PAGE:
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Latino Daily News

Friday December 30, 2011

Deadly Year for Honduras - Over 6,700 Murdered in 2011

Deadly Year for Honduras - Over 6,700 Murdered in 2011

Photo: Honduras Global Murder Capital

Click Here to Enlarge Photo

Honduras experienced 6,723 murders between Jan. 1 and Dec. 15, or an average of 81.5 homicides for every 100,000 inhabitants, the chancellor of the National Autonomous University said Thursday.

The numbers, which represent an increase of 881 over 2010, were compiled by the university’s Violence Observatory, Julieta Castellanos told Channel 5 television in Tegucigalpa.

The Honduran government claims that murders are down in 2011 compared with last year, crediting “Operation Lightning,” a joint police and military operation launched last month.

Violence has been on the rise in Honduras since 2005, according to Castellanos, who noted that the country’s murder rate then was 37 per 100,000 residents.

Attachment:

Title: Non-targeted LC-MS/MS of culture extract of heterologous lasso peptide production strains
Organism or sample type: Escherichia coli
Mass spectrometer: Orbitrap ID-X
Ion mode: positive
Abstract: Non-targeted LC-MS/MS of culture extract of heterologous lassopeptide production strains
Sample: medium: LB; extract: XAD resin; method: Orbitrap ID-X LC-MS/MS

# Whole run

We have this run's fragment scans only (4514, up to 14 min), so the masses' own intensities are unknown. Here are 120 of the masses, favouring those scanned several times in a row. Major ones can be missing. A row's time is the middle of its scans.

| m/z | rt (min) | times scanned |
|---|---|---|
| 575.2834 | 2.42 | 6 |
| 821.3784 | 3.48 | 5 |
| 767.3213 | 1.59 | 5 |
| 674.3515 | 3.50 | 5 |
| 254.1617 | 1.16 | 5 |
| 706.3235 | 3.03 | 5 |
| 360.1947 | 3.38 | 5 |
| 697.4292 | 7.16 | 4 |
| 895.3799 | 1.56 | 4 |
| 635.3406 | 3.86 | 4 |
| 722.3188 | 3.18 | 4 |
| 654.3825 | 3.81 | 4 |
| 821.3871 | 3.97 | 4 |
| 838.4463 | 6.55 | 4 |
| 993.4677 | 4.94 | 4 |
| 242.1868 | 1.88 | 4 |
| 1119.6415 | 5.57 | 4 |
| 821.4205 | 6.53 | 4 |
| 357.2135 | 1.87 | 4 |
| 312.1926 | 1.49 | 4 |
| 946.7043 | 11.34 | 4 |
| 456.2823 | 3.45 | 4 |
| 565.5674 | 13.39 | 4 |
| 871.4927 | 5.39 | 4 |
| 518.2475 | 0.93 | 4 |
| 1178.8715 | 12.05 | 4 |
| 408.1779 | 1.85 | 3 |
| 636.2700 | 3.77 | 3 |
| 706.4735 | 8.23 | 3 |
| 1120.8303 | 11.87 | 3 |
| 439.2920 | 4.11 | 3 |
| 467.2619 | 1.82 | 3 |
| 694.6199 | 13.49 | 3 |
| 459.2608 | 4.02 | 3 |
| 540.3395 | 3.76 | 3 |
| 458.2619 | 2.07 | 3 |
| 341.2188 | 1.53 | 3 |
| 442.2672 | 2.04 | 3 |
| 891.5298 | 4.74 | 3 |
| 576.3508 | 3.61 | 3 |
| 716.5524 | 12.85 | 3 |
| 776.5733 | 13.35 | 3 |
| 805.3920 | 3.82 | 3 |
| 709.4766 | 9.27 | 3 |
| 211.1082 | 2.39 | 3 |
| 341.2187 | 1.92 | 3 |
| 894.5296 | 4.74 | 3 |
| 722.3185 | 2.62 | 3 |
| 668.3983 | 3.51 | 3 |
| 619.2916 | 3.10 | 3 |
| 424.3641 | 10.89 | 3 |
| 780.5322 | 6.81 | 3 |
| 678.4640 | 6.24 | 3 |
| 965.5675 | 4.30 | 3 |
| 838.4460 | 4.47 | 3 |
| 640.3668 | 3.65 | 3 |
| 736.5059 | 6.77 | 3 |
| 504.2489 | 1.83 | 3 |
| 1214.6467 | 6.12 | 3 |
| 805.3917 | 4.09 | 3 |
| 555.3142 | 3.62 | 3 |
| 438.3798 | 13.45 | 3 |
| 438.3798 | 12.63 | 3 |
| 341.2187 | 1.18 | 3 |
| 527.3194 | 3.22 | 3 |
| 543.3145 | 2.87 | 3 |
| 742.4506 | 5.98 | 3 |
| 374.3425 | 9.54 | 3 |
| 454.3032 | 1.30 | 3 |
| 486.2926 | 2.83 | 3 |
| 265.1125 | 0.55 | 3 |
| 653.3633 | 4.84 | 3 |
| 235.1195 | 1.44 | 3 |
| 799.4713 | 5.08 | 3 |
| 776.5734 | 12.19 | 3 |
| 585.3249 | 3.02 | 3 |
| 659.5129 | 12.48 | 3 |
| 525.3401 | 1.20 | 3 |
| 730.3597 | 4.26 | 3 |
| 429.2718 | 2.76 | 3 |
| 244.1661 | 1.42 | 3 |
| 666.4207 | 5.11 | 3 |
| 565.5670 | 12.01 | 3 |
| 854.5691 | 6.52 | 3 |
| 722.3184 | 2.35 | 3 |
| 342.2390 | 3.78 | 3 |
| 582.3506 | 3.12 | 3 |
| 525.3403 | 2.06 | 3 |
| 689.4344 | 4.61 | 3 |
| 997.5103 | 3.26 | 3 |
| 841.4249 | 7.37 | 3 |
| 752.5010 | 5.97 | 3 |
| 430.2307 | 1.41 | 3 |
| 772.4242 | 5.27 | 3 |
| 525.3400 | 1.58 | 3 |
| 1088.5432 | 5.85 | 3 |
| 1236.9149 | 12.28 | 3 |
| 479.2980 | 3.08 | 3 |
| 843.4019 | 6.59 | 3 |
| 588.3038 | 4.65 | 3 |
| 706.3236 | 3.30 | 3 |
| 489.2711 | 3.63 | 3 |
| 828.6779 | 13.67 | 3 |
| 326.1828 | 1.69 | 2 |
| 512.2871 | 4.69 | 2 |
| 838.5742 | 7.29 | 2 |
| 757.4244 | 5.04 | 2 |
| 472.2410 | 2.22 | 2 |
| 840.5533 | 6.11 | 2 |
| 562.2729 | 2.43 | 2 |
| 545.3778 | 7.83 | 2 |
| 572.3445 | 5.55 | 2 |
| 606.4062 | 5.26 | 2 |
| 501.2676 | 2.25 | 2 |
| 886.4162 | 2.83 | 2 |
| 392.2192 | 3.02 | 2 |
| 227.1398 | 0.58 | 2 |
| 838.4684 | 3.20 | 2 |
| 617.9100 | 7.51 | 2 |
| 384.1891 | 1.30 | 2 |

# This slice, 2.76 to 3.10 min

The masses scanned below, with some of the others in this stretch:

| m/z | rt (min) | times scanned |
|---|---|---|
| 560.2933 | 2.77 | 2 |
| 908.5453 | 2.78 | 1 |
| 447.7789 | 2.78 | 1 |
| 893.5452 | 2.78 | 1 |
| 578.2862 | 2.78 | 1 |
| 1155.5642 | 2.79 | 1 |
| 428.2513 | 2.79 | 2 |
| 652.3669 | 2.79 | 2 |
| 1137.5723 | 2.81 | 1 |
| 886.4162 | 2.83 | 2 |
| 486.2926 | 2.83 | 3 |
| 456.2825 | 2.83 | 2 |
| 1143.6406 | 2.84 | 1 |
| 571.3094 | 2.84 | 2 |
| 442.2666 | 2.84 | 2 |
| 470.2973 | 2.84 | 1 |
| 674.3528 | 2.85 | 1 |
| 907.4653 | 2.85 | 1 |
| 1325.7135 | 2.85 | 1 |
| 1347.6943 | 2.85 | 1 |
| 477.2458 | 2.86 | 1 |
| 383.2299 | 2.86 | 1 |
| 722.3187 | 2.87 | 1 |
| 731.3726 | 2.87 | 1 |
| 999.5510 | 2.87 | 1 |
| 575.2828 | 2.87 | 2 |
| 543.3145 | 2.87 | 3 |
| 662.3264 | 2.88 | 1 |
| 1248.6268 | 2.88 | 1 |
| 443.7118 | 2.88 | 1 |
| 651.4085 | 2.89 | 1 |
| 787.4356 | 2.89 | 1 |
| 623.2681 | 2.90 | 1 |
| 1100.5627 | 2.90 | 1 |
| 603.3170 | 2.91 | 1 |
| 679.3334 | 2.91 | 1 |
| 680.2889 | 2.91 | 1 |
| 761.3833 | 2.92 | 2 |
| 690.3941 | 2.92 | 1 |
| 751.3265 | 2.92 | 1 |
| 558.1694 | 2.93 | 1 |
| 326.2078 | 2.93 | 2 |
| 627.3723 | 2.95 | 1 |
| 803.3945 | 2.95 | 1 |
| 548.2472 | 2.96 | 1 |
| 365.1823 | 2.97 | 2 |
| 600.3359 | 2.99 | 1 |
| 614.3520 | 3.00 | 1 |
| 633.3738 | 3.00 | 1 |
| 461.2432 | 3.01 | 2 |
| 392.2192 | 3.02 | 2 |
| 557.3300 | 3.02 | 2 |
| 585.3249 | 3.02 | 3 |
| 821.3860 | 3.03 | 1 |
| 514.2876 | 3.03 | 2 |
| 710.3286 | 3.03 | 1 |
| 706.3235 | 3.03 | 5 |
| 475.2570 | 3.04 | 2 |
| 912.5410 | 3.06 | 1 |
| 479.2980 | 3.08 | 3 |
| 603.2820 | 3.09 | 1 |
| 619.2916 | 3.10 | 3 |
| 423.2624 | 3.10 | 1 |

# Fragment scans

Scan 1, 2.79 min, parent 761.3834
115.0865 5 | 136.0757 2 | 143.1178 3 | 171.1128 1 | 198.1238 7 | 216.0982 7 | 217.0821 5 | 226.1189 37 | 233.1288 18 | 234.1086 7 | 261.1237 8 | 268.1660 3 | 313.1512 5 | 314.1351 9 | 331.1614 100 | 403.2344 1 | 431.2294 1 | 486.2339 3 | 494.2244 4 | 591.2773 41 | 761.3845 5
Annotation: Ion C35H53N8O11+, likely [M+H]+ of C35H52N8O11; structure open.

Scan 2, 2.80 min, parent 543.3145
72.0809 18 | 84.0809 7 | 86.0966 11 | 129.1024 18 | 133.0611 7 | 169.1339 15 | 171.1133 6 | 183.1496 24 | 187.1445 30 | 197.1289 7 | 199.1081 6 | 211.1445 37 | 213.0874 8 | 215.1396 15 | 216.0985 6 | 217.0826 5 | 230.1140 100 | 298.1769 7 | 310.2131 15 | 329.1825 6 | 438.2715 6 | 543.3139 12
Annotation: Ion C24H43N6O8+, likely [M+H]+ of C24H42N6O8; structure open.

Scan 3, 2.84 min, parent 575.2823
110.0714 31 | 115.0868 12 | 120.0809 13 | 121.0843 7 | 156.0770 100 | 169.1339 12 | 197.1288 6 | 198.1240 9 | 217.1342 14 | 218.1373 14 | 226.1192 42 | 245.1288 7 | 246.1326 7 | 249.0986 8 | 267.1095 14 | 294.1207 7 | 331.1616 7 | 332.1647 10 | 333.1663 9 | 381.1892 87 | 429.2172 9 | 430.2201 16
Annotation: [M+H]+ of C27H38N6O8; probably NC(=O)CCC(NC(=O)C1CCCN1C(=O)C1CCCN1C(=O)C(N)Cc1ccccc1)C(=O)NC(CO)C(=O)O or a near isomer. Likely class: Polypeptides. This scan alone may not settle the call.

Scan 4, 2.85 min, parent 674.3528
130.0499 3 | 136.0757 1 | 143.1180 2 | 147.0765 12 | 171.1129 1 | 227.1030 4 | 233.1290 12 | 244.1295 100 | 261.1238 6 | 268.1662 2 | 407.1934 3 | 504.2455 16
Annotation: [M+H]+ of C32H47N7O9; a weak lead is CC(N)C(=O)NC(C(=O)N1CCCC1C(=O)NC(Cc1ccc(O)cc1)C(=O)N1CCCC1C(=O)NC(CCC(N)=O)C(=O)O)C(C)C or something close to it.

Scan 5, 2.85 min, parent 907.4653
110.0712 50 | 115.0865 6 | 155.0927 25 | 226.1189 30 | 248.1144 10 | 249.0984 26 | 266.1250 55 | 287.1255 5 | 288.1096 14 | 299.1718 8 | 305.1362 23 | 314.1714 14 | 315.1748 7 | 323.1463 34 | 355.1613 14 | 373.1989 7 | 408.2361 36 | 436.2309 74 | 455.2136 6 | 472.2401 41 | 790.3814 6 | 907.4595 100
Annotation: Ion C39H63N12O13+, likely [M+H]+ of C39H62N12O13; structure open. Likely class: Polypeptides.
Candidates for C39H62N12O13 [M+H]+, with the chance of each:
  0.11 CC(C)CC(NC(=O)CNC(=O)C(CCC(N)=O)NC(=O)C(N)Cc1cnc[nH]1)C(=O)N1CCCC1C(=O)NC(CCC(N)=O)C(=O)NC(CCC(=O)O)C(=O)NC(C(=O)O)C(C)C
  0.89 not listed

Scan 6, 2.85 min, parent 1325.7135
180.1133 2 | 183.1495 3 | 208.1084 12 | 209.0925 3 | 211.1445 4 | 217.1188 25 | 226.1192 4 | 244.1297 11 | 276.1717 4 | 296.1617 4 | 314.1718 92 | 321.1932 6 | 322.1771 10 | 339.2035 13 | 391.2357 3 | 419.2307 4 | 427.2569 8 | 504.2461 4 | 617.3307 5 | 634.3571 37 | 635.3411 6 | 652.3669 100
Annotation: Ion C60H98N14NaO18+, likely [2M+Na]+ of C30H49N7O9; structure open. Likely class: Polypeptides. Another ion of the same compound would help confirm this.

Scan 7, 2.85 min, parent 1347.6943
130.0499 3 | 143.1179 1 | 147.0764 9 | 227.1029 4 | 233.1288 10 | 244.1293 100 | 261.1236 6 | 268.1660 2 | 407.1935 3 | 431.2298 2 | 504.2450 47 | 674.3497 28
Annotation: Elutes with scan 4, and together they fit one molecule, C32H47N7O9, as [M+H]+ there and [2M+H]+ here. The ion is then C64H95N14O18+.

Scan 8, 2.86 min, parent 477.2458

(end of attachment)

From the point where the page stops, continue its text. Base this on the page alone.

The global rate, as calculated by the United Nations, is 8.8 homicides per 100,000.

While acknowledging that December has seen fewer killings, Castellanos said the relative peace is a seasonal phenomenon that occurs every year and has nothing to do with Operation Lightning.

“The country is controlled by criminal bands,” she said, asserting that parts of Honduras are now effectively outside the criminal justice system.

Crime is not an abstraction for Castellanos, whose son was murdered in October along with a fellow university student. The prime suspects are police officers.

The slayings of the two students provoked demands for a thorough housecleaning of the National Police, something Castellanos says has yet to happen.

President Porfirio Lobo’s government has undertaken “some actions that can be seen as a gesture to combat the problem, but the fundamental problem has not been addressed,” she told Efe.

“Citizens are subjected to three types of problems: the crimes and offense of the police; those of the non-police bands; and the lack of investigation,” Castellanos said. “There is no police investigation because there are police commanders who receive pay from criminal bands to not investigate crimes.”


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